David Bourget (Western Ontario)
David Chalmers (ANU, NYU)
Rafael De Clercq
Jack Alan Reynolds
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Canadian Journal of Philosophy 24 (4):527-540 (1994)
In his recently published two-volume work in epistemology,1 Alvin Plantinga rounds out the discussion (in characteristic fashion) with a subtle and ingenious argument for a striking claim: in this case, his conclusion is that belief in evolutionary naturalism is irrational. Now this claim is not of itself so very surprising; the tantalizing feature here lies rather in the nature of the argument itself. Plantinga contends that taking seriously the hypothesis of evolutionary naturalism [hereafter, N&E] ought to undermine one's confidence in the reliability of our basic cognitive faculties. And if one withholds belief in cognitive reliability, it seems that one ought to likewise refrain from believing propositions that are the output of such faculties. And, for evolutionary naturalists, one such output is belief in evolutionary naturalism itself. Hence, quite apart from comparative evidential considerations that might lead one to prefer theism (or one of its competitors) to N&E, but rather owing to a sort of internal inconsistency (in a suitably broad sense), belief in N&E is shown to be epistemically defective. A bold and intriguing suggestion indeed. Let us take a closer look.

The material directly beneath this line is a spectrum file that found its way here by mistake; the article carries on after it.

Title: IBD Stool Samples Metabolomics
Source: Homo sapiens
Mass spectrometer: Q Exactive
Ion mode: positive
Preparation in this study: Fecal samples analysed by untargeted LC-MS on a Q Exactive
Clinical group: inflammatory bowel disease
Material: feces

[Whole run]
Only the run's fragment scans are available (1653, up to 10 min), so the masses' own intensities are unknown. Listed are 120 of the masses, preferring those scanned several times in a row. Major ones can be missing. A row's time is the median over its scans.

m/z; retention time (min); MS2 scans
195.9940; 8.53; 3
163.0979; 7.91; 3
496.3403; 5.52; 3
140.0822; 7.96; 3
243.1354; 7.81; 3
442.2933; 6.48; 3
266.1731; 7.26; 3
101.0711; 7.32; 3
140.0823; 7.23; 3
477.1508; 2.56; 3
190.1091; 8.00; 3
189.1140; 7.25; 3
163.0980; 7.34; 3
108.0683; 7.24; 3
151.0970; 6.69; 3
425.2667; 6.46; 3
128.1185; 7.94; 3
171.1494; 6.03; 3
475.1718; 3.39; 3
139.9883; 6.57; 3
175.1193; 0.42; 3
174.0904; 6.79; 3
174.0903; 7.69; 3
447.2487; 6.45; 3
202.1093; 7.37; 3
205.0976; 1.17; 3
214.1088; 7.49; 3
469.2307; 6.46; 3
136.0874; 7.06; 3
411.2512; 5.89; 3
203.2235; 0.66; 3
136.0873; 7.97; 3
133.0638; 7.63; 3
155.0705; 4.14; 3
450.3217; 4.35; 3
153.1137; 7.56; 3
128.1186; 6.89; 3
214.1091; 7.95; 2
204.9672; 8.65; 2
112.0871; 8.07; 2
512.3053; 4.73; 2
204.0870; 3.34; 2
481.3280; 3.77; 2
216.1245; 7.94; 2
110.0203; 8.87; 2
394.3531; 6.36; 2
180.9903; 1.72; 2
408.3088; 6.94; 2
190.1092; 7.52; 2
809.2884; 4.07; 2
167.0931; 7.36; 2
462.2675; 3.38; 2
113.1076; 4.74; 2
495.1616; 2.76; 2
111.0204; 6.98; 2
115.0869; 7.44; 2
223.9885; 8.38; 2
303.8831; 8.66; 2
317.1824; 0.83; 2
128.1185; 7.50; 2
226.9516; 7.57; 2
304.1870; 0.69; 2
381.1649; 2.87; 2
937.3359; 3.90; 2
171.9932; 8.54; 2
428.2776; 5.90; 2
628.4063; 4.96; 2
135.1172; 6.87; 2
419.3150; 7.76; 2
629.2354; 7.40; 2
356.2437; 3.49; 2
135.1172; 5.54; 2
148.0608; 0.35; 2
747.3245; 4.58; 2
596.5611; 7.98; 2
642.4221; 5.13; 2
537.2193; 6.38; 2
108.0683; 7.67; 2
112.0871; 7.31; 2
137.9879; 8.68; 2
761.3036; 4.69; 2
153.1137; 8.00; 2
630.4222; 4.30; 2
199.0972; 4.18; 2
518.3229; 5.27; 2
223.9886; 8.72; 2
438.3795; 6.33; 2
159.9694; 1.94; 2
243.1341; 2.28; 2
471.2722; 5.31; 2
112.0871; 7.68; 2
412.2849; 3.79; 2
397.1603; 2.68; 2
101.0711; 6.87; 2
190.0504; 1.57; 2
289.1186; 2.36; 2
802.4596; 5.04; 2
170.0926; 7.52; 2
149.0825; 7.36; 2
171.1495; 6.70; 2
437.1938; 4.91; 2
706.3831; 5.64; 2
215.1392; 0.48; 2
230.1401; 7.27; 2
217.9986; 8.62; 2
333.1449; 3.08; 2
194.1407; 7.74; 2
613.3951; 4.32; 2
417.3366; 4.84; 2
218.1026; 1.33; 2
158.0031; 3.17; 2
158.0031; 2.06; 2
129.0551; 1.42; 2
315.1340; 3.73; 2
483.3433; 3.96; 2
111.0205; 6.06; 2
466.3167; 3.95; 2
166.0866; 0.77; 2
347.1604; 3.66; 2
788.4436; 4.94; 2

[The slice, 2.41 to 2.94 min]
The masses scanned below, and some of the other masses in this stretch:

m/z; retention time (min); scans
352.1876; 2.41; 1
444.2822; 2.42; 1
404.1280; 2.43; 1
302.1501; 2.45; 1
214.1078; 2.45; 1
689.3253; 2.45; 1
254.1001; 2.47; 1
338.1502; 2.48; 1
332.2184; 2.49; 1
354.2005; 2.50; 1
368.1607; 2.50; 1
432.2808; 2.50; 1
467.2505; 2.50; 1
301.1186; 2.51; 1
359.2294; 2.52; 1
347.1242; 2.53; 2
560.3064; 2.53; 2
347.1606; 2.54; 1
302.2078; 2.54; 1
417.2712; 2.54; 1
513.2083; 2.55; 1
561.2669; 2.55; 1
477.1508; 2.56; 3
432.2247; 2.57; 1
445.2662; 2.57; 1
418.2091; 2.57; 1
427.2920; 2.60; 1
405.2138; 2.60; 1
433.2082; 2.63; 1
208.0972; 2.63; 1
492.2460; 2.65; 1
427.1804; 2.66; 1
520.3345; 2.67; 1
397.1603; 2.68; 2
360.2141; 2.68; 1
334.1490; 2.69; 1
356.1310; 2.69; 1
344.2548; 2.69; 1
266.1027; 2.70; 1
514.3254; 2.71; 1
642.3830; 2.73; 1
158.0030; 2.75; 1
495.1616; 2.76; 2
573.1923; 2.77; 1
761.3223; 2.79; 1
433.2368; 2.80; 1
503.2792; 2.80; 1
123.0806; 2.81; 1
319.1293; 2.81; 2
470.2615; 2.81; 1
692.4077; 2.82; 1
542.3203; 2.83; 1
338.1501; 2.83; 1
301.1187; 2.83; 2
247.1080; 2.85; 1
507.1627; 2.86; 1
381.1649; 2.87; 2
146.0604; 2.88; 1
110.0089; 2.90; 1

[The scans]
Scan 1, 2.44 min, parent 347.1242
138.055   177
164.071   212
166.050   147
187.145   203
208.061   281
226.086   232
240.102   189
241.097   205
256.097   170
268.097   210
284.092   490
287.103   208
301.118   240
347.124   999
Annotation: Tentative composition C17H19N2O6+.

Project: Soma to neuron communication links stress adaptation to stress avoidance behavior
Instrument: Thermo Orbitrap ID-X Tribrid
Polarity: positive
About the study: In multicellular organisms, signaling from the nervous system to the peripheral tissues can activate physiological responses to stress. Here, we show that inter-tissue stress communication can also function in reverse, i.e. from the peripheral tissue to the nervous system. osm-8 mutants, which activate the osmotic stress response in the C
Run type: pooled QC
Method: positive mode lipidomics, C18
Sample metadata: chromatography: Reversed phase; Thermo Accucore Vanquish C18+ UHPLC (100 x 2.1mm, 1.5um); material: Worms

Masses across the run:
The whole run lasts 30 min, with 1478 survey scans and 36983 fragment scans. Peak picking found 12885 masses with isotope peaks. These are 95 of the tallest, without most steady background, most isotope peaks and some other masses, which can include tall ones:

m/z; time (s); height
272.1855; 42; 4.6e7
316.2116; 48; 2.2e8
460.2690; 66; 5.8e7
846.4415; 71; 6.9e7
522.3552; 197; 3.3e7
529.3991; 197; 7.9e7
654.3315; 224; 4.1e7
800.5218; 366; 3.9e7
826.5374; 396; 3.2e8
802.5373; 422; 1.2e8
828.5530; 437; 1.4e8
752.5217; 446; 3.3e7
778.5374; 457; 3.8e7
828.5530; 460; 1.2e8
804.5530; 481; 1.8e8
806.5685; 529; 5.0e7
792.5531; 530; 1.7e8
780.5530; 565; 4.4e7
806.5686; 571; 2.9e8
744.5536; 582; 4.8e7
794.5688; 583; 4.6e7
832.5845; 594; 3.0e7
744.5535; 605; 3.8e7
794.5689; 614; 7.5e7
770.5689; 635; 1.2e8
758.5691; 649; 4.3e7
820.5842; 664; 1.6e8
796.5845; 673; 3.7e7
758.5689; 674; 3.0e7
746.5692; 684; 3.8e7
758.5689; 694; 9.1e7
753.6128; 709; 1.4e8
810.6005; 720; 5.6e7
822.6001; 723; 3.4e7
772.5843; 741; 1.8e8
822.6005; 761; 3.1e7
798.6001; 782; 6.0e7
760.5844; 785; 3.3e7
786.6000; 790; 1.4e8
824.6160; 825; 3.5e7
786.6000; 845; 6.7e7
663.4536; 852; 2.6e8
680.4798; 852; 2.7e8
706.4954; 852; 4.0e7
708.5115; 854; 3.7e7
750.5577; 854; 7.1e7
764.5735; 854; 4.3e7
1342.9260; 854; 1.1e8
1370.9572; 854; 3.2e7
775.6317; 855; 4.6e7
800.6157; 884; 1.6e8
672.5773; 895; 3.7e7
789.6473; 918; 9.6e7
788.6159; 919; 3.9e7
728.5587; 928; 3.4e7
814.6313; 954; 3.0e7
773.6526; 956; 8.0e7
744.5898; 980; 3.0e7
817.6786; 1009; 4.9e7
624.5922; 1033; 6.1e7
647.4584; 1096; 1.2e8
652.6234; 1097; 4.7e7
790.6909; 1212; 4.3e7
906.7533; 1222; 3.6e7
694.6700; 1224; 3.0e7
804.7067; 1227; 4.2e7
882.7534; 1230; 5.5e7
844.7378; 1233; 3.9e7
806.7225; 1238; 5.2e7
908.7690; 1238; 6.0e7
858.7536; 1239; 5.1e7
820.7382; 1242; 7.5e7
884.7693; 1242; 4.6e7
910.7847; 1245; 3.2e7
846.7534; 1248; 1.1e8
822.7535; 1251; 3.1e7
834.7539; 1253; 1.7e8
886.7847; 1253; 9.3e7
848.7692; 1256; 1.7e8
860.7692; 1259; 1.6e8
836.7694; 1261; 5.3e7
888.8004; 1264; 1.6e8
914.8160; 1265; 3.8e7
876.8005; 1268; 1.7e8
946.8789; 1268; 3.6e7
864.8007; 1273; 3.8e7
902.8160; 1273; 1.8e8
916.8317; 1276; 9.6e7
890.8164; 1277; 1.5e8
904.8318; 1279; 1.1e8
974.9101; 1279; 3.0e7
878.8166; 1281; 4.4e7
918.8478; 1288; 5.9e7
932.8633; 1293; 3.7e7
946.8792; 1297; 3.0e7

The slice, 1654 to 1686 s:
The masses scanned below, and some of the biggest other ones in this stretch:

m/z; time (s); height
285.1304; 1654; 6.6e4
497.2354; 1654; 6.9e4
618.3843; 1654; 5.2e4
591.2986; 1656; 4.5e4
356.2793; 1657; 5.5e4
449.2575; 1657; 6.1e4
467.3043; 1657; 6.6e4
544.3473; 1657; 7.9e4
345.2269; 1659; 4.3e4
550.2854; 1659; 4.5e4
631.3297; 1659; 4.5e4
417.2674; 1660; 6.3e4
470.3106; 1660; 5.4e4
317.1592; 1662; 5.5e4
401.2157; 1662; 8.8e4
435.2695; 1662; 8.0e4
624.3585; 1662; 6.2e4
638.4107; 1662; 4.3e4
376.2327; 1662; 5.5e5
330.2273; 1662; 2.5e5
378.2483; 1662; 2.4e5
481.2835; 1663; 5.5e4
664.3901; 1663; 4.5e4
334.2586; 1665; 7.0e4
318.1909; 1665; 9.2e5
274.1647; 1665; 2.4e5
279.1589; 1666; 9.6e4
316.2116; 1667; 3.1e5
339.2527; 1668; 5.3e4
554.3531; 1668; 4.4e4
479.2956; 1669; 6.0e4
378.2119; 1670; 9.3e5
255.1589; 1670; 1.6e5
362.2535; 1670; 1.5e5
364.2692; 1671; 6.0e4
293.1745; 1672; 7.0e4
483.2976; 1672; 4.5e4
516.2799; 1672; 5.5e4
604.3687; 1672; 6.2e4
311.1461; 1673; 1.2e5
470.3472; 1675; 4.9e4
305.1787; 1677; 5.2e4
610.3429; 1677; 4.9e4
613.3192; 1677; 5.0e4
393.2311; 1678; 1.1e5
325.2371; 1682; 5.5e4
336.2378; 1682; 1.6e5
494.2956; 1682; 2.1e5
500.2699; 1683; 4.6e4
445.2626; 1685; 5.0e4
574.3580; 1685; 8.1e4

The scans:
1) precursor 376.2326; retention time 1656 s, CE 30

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Jim Slagle (forthcoming). Plantinga’s Skepticism. Philosophia:1-13.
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